In 2006, Uganda discovered oil. Since then, the question on everybody’s lips has been whether this discovery will prove a blessing or a curse. Will all of Ugandan’s citizens benefit from the country’s natural riches? How can Uganda prepare itself to ensure a transparent and responsible management of its natural resources?
When we talk about ‘citizens’ it is important to remember that we are not only talking about men but women too, who in many cases have a very different experience to men when it comes to the extractive sector. The exploitation of natural resources has an important gender dimension to it, one which it is necessary to address if we want resources to truly benefit all citizens.
PWYP member in Uganda Global Rights Alert has been working on gender issues within the oil sector for some time and runs a programme that offers advocacy training to women living in extractive communities.
Global Rights Alert has published a report, covering the Hoima and Buliisa districts, which assesses the impact the discovery of oil has had on women’s lives, their participation in the oil sector and how that participation could be increased.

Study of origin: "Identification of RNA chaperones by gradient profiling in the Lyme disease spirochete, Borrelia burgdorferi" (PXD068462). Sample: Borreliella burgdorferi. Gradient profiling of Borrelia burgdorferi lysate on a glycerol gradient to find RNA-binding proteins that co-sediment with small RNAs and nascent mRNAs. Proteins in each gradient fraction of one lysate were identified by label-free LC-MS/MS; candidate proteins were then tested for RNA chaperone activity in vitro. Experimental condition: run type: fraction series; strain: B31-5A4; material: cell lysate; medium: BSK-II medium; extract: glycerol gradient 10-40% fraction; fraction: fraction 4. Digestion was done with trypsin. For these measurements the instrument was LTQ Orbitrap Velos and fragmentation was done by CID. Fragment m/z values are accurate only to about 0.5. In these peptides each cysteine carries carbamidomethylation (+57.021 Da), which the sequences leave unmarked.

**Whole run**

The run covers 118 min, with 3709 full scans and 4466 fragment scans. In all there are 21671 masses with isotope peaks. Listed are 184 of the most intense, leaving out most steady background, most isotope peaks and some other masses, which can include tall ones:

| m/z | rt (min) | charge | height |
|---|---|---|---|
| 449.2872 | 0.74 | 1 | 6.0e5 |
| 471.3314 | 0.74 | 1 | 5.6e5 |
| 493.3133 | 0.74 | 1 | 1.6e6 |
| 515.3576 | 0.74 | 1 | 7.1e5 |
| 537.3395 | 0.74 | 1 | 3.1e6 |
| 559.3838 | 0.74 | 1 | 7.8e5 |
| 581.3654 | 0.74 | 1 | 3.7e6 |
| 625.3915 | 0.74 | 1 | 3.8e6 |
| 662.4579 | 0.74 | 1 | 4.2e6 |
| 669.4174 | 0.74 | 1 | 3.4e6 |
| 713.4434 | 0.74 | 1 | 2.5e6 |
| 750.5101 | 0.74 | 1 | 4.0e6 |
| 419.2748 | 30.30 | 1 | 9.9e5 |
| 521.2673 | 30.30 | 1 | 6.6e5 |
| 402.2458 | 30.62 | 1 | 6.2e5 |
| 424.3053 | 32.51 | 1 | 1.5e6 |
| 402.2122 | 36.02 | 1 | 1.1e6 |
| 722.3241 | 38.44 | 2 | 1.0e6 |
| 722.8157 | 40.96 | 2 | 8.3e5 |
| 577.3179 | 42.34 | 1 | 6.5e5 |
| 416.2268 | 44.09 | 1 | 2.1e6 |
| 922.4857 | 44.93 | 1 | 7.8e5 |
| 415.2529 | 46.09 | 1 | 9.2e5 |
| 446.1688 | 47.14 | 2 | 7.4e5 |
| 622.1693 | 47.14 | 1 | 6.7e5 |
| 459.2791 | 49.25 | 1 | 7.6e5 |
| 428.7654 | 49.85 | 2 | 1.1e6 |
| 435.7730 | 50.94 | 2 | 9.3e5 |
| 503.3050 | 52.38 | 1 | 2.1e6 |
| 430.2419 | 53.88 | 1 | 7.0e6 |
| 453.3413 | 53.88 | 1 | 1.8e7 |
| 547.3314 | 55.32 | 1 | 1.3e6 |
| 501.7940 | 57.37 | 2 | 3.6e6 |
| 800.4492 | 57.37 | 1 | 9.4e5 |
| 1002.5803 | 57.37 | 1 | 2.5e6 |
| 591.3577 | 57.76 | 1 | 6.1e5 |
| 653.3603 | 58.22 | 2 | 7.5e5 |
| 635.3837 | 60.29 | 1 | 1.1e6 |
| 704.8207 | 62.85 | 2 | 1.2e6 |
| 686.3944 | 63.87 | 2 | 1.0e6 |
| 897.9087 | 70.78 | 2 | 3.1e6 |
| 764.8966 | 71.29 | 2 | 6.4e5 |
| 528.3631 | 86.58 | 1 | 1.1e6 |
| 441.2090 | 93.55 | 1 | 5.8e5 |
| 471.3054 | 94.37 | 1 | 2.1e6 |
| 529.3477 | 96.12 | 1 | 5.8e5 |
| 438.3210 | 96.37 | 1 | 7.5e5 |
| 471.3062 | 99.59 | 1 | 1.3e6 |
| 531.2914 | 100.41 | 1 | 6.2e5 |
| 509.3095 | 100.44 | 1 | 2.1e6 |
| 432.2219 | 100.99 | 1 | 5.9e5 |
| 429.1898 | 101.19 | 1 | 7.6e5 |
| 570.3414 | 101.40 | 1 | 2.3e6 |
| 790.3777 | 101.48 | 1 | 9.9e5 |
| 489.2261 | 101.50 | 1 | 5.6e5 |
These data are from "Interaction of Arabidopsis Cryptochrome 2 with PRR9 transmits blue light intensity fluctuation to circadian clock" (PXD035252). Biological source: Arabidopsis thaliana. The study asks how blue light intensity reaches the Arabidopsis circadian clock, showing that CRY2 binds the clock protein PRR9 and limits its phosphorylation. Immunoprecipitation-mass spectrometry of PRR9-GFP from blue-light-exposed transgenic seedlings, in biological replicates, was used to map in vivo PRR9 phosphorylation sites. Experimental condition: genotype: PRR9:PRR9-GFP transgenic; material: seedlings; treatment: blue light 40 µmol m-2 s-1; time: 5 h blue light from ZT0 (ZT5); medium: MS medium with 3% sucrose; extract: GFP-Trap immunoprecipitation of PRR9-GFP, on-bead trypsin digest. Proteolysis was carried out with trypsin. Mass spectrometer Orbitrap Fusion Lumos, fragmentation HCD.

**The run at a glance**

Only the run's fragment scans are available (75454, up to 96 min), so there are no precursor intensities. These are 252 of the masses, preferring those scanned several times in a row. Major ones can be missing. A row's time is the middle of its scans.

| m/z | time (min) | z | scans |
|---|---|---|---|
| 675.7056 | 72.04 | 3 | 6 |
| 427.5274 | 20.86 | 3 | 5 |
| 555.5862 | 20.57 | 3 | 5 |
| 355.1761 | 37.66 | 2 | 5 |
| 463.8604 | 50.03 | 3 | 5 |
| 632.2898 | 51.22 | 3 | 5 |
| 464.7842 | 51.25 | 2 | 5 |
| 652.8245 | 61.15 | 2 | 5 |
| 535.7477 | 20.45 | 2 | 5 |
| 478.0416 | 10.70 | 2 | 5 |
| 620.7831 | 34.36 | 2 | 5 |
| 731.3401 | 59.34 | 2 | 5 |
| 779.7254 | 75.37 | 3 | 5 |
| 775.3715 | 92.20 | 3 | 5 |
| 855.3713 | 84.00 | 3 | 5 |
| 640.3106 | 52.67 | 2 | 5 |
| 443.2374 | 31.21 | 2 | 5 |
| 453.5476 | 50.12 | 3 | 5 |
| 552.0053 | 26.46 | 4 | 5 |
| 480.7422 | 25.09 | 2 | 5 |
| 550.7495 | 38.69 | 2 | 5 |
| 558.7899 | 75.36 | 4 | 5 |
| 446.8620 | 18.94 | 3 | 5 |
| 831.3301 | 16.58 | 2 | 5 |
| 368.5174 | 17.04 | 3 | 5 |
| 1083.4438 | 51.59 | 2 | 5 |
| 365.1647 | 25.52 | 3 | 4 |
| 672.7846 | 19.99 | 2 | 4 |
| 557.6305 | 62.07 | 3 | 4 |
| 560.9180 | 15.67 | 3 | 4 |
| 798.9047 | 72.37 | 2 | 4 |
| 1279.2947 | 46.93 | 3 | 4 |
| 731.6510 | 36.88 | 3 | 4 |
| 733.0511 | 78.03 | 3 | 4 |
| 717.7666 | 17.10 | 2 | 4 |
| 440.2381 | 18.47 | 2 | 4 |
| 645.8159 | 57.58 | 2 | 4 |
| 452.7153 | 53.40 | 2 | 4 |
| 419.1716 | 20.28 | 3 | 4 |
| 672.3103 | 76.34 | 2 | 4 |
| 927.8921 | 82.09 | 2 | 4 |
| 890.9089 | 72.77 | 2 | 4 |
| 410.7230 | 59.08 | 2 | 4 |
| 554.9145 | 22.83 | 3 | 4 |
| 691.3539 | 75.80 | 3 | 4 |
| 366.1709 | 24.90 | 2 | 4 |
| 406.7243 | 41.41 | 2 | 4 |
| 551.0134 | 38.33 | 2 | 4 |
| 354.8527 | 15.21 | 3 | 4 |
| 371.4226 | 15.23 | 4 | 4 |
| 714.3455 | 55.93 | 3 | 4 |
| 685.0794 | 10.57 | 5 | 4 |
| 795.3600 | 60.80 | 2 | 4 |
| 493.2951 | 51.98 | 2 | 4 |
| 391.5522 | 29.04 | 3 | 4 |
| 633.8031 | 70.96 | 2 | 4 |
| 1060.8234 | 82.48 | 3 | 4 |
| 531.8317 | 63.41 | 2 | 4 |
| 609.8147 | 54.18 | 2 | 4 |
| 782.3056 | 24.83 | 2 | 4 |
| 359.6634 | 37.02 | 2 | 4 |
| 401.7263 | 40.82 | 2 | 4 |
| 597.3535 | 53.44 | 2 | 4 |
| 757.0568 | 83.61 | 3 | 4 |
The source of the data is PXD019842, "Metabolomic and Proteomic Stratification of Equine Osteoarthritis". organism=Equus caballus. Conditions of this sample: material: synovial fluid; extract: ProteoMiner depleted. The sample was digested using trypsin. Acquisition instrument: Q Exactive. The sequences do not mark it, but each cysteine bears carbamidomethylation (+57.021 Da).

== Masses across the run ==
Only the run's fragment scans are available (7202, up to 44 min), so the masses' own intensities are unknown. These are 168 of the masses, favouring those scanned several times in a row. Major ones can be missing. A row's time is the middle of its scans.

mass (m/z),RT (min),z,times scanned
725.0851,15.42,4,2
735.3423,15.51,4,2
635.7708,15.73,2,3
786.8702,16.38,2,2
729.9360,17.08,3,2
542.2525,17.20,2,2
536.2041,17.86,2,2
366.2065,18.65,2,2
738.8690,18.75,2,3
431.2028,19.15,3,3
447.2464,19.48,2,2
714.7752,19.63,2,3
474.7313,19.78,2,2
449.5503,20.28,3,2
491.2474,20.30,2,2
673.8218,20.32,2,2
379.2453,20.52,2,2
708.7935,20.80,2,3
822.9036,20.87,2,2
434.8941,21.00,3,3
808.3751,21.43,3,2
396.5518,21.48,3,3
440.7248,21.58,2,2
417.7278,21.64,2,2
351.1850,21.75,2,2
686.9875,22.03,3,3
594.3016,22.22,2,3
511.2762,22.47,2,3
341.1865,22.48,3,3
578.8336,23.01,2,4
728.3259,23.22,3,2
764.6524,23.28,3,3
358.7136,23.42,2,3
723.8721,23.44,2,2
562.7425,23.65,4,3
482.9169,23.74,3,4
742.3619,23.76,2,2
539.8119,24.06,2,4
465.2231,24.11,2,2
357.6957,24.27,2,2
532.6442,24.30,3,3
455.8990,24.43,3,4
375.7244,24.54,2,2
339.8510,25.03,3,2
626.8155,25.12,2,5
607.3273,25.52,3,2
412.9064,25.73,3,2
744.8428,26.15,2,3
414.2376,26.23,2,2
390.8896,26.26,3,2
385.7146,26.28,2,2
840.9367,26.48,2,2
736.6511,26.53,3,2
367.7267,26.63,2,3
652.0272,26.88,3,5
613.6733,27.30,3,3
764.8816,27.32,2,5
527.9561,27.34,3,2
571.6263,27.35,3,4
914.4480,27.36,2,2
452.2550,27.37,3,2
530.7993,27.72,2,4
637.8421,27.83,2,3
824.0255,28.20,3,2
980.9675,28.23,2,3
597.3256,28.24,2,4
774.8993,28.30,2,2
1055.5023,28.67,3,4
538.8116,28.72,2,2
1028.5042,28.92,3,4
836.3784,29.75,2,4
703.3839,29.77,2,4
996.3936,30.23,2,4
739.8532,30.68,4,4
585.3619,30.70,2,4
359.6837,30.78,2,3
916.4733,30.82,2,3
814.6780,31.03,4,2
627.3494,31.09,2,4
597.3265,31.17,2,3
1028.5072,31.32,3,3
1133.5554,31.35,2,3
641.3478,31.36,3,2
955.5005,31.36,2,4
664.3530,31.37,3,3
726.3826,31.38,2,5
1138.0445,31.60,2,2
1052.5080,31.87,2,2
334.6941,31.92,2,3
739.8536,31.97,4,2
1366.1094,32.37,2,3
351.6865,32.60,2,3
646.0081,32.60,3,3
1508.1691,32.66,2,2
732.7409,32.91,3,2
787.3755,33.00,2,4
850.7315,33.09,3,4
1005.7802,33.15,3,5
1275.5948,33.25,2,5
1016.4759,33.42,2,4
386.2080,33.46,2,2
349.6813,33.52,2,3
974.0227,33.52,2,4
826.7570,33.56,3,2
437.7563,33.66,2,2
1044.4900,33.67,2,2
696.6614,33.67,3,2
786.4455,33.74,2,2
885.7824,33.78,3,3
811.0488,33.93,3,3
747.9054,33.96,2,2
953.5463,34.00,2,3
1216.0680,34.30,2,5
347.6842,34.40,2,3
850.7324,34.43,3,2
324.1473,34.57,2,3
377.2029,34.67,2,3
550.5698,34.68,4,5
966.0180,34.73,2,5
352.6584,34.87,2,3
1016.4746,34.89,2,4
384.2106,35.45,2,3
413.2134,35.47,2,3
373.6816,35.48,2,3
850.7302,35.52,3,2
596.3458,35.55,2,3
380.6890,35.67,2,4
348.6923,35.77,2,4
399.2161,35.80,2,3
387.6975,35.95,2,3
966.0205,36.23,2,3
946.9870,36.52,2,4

For their report, GRA conducted a survey of 151 women living in these districts. They found that women remain on the outside of several aspects of natural resource management, for instance only a third were able to take part in the community consultations about compensation. Other obstacles prevent them from making the most of the economic opportunity an extractive project throws up – for instance no transport is provided to the site from local communities. As women have to stay with their families and cannot stay in camps like the men, the lack of transport inhibits their ability to take up jobs offered around the site. Their economic opportunities remain peripheral to the project, although the women did state that these opportunities had increased with the arrival of the industry.
As well as exploring how women experience the effect of the arrival of the oil industry oil extraction, the report lays out some recommendations for how to improve women’s participation in – and therefore ability to benefit from – the oil sector.
A lot of it boils down to access – to training, credit and information. Suggested training courses ranged from business skills to finance literacy so that women can best capitalise on economic opportunities created by extraction. Linked to this is the proposal that women be given access to capital via microcredit facilities, as well as access to the market itself. Finally, increased transparency and accountability will empower women with the information they need to be able to influence decisions.
Read the report in full.